Bond Gains, Equity Losses Define Q3 Master Trust Returns

November 8, 2004 ( - The Independent Consultants Cooperative (ICC) has released the third quarter returns for its investment universe, with US Fund sponsors gaining a mediocre 0.3% from July to September.

The ICC universe, comprised of $1.4 trillion aggregate market value split between 19,000 portfolios held by 1,400 organizations, saw rising bond values compensate for falling equity values overall. As part of the median master trust in the ICC universe, US Bonds were up 3.2% in the third quarter, offsetting the 1.9% fall in US equities. International equities, on the other hand, brought pronounced returns of 9.4%. This was down only slightly from the preceding quarter, which saw a 10.2% gain in this area. Meanwhile, international development equity markets gained 0.5% on the quarter, which was considerably lower than emerging markets, which saw a 7.6% growth figure. Global bonds were only slightly lower then their domestic counterparts, pulling in 3.1% for the quarter.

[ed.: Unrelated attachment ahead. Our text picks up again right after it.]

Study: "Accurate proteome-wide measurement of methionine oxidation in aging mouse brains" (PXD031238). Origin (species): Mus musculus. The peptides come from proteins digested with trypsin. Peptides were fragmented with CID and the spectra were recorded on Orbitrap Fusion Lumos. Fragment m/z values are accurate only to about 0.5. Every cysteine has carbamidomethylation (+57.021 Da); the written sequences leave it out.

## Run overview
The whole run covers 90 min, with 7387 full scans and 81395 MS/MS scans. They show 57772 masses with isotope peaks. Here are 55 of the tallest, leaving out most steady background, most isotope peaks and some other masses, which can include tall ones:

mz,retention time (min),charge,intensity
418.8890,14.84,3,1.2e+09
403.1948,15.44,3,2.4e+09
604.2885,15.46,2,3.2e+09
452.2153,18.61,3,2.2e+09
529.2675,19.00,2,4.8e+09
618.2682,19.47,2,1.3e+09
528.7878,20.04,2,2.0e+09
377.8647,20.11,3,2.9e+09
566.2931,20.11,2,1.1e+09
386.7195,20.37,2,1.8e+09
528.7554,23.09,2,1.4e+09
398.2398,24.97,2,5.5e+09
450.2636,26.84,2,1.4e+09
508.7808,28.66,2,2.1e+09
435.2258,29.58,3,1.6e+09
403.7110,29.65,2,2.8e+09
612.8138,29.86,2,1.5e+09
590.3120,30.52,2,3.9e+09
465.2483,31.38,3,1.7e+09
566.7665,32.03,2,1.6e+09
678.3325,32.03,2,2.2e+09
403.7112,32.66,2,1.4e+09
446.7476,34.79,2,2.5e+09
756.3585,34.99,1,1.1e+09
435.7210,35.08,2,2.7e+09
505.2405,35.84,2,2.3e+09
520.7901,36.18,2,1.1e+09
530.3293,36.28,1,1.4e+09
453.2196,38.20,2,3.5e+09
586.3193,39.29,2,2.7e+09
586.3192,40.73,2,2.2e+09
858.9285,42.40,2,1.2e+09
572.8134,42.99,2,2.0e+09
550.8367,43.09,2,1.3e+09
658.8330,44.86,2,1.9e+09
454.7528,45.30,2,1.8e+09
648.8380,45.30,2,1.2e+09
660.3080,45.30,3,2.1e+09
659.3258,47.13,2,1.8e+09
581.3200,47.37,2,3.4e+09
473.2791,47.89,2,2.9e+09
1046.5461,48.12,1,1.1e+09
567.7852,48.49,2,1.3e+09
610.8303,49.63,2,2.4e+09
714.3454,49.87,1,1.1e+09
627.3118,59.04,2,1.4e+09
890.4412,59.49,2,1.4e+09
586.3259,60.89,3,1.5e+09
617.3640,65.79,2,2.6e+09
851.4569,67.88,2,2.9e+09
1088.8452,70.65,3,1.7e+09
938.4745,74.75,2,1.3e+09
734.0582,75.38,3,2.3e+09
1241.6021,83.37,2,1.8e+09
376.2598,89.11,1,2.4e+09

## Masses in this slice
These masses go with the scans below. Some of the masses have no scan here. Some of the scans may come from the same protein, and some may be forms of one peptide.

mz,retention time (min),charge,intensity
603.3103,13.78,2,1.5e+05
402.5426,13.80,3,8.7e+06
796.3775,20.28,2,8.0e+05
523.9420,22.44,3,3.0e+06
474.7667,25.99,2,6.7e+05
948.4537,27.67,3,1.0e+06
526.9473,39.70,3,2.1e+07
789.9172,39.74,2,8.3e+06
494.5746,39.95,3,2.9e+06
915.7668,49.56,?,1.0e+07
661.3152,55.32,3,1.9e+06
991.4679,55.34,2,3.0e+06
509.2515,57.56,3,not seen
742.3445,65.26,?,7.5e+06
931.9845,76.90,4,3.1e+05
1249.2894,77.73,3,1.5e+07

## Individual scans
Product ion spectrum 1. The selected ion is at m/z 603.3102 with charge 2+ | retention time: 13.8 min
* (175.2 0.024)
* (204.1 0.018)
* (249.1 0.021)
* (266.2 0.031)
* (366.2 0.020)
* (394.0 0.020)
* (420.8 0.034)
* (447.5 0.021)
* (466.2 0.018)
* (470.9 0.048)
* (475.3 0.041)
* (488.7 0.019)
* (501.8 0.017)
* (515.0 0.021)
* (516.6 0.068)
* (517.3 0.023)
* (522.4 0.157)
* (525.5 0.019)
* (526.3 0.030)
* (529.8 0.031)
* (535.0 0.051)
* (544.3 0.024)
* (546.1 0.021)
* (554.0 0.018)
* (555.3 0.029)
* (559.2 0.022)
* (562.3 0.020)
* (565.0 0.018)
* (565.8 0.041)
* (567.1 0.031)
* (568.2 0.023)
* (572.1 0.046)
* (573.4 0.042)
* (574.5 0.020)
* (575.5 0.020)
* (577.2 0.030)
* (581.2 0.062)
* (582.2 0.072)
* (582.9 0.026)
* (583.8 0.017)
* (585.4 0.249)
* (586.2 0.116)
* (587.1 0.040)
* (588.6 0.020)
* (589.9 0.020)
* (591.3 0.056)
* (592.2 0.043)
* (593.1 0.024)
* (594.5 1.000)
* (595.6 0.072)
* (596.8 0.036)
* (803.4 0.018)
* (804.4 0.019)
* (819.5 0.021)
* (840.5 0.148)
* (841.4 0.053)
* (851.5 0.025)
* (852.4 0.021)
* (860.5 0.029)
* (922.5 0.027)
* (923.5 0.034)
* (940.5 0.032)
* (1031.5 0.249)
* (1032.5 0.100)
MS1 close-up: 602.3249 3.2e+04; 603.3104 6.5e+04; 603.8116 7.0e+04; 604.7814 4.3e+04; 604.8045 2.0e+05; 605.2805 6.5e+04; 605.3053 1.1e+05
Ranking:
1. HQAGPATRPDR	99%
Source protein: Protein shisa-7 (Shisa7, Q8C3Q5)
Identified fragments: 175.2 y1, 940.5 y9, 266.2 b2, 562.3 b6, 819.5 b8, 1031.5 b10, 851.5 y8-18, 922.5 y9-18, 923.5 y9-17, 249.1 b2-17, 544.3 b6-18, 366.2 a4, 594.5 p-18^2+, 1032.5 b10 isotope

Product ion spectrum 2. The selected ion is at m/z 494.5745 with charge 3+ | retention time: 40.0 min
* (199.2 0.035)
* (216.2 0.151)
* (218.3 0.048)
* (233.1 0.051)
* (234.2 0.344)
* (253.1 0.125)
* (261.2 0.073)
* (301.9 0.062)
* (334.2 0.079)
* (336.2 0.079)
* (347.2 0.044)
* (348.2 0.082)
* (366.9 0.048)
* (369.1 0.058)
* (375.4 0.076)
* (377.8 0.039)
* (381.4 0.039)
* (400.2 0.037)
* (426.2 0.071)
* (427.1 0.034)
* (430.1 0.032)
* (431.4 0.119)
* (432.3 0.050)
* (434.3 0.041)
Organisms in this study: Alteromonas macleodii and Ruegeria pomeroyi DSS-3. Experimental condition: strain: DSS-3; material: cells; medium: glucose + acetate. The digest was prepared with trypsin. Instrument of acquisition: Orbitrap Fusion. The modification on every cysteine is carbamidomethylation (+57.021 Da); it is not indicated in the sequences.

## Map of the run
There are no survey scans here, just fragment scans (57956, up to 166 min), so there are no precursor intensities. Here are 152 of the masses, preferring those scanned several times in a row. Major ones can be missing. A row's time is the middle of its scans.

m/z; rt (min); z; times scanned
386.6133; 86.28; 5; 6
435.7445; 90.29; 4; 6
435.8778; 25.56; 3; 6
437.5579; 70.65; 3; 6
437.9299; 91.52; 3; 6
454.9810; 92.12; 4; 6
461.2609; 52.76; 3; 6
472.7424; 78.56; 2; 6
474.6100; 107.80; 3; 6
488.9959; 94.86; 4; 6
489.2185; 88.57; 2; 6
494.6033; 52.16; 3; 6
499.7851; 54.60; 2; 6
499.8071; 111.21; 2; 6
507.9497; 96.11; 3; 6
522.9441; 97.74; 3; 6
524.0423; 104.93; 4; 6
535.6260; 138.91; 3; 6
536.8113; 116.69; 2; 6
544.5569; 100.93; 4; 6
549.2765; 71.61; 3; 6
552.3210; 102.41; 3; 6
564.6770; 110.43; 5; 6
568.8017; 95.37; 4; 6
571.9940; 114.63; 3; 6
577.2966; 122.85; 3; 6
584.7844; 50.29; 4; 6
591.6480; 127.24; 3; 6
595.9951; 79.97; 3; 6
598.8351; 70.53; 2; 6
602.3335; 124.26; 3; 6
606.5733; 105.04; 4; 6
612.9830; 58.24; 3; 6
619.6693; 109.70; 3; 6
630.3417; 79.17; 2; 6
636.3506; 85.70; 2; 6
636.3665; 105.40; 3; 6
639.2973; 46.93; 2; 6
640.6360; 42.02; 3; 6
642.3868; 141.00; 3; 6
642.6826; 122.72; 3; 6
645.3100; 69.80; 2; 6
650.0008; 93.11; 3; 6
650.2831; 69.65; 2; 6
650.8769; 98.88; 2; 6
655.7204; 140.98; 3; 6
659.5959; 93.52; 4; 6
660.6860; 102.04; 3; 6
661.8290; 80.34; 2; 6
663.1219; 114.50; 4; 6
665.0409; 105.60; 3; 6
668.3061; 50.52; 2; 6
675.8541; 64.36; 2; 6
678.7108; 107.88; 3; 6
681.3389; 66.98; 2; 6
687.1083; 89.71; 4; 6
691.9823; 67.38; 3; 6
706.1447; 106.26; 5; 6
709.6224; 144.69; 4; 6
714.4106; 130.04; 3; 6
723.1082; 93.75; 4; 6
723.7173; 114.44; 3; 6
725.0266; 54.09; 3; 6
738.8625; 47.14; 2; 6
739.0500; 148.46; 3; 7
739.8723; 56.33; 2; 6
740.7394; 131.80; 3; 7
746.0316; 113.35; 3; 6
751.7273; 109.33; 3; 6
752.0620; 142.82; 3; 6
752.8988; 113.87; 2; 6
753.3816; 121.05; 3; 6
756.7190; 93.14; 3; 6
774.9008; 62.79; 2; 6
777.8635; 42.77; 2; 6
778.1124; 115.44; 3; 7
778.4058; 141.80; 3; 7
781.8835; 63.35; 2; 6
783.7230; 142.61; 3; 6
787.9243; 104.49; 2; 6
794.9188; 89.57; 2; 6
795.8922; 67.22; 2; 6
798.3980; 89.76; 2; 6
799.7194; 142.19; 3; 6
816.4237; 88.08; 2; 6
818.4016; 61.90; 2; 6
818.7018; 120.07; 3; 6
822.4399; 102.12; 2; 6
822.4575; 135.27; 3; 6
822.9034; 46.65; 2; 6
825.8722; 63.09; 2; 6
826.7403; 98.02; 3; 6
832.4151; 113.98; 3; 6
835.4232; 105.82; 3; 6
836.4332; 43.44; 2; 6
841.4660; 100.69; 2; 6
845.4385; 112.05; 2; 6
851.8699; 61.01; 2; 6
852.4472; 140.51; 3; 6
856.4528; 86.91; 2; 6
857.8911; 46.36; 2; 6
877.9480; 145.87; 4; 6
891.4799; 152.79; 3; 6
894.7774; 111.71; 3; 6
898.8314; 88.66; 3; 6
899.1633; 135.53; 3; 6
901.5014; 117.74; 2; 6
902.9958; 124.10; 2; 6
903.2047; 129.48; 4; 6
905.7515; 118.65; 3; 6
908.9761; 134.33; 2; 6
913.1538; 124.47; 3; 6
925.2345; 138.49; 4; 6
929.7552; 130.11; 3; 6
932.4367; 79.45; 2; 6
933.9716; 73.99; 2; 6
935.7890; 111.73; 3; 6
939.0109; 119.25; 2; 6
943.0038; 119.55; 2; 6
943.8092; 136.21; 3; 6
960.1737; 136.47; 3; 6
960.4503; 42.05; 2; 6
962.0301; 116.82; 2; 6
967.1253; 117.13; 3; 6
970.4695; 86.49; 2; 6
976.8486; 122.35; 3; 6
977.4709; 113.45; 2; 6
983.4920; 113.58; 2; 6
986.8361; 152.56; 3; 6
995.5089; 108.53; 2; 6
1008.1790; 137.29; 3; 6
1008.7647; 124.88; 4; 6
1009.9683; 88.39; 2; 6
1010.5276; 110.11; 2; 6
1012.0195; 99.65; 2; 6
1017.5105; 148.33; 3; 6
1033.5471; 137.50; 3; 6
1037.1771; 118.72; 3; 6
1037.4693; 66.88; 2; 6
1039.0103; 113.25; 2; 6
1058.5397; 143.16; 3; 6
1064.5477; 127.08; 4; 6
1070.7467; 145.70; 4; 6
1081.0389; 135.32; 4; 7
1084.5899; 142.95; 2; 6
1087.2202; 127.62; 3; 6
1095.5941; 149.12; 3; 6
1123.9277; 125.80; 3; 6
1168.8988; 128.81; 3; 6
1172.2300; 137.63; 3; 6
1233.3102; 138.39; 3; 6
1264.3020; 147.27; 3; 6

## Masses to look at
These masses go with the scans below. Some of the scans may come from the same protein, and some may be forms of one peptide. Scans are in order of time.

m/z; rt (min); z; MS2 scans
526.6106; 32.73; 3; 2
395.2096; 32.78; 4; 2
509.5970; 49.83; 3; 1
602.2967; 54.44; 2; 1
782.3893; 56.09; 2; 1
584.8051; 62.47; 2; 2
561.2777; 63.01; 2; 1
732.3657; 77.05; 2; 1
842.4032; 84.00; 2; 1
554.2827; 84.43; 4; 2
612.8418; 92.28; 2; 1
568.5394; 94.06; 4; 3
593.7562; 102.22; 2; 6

Breaking down the domestic bond arena, ICC reports that the median high yield portfolio outperformed core bonds, pulling in 4.8% for the quarter, compared to the 3.2% for core bond holding. The median bond exposure for funds was at 30.8%, with average duration of holdings at 3.9 years.

Breaking down domestic US equities, all styles, ranging from large-cap growth to small-cap value, posted negative returns in the third quarter. The worst performer, mid-cap growth, lost 4.5%, while the best performer, large-cap value, lost only 0.1%.

In the twelve months ending in September, the median master trust gained 11.8%, while the median US equity portfolio gained 14.9%.   In sharp contrast to equities, the median bond portfolio gained only 4.2%. At the end of the third quarter, the average overall equity exposure for funds in the ICC universe was 59.7%.

ICC ( ) is a consortium of independent investment consulting firms.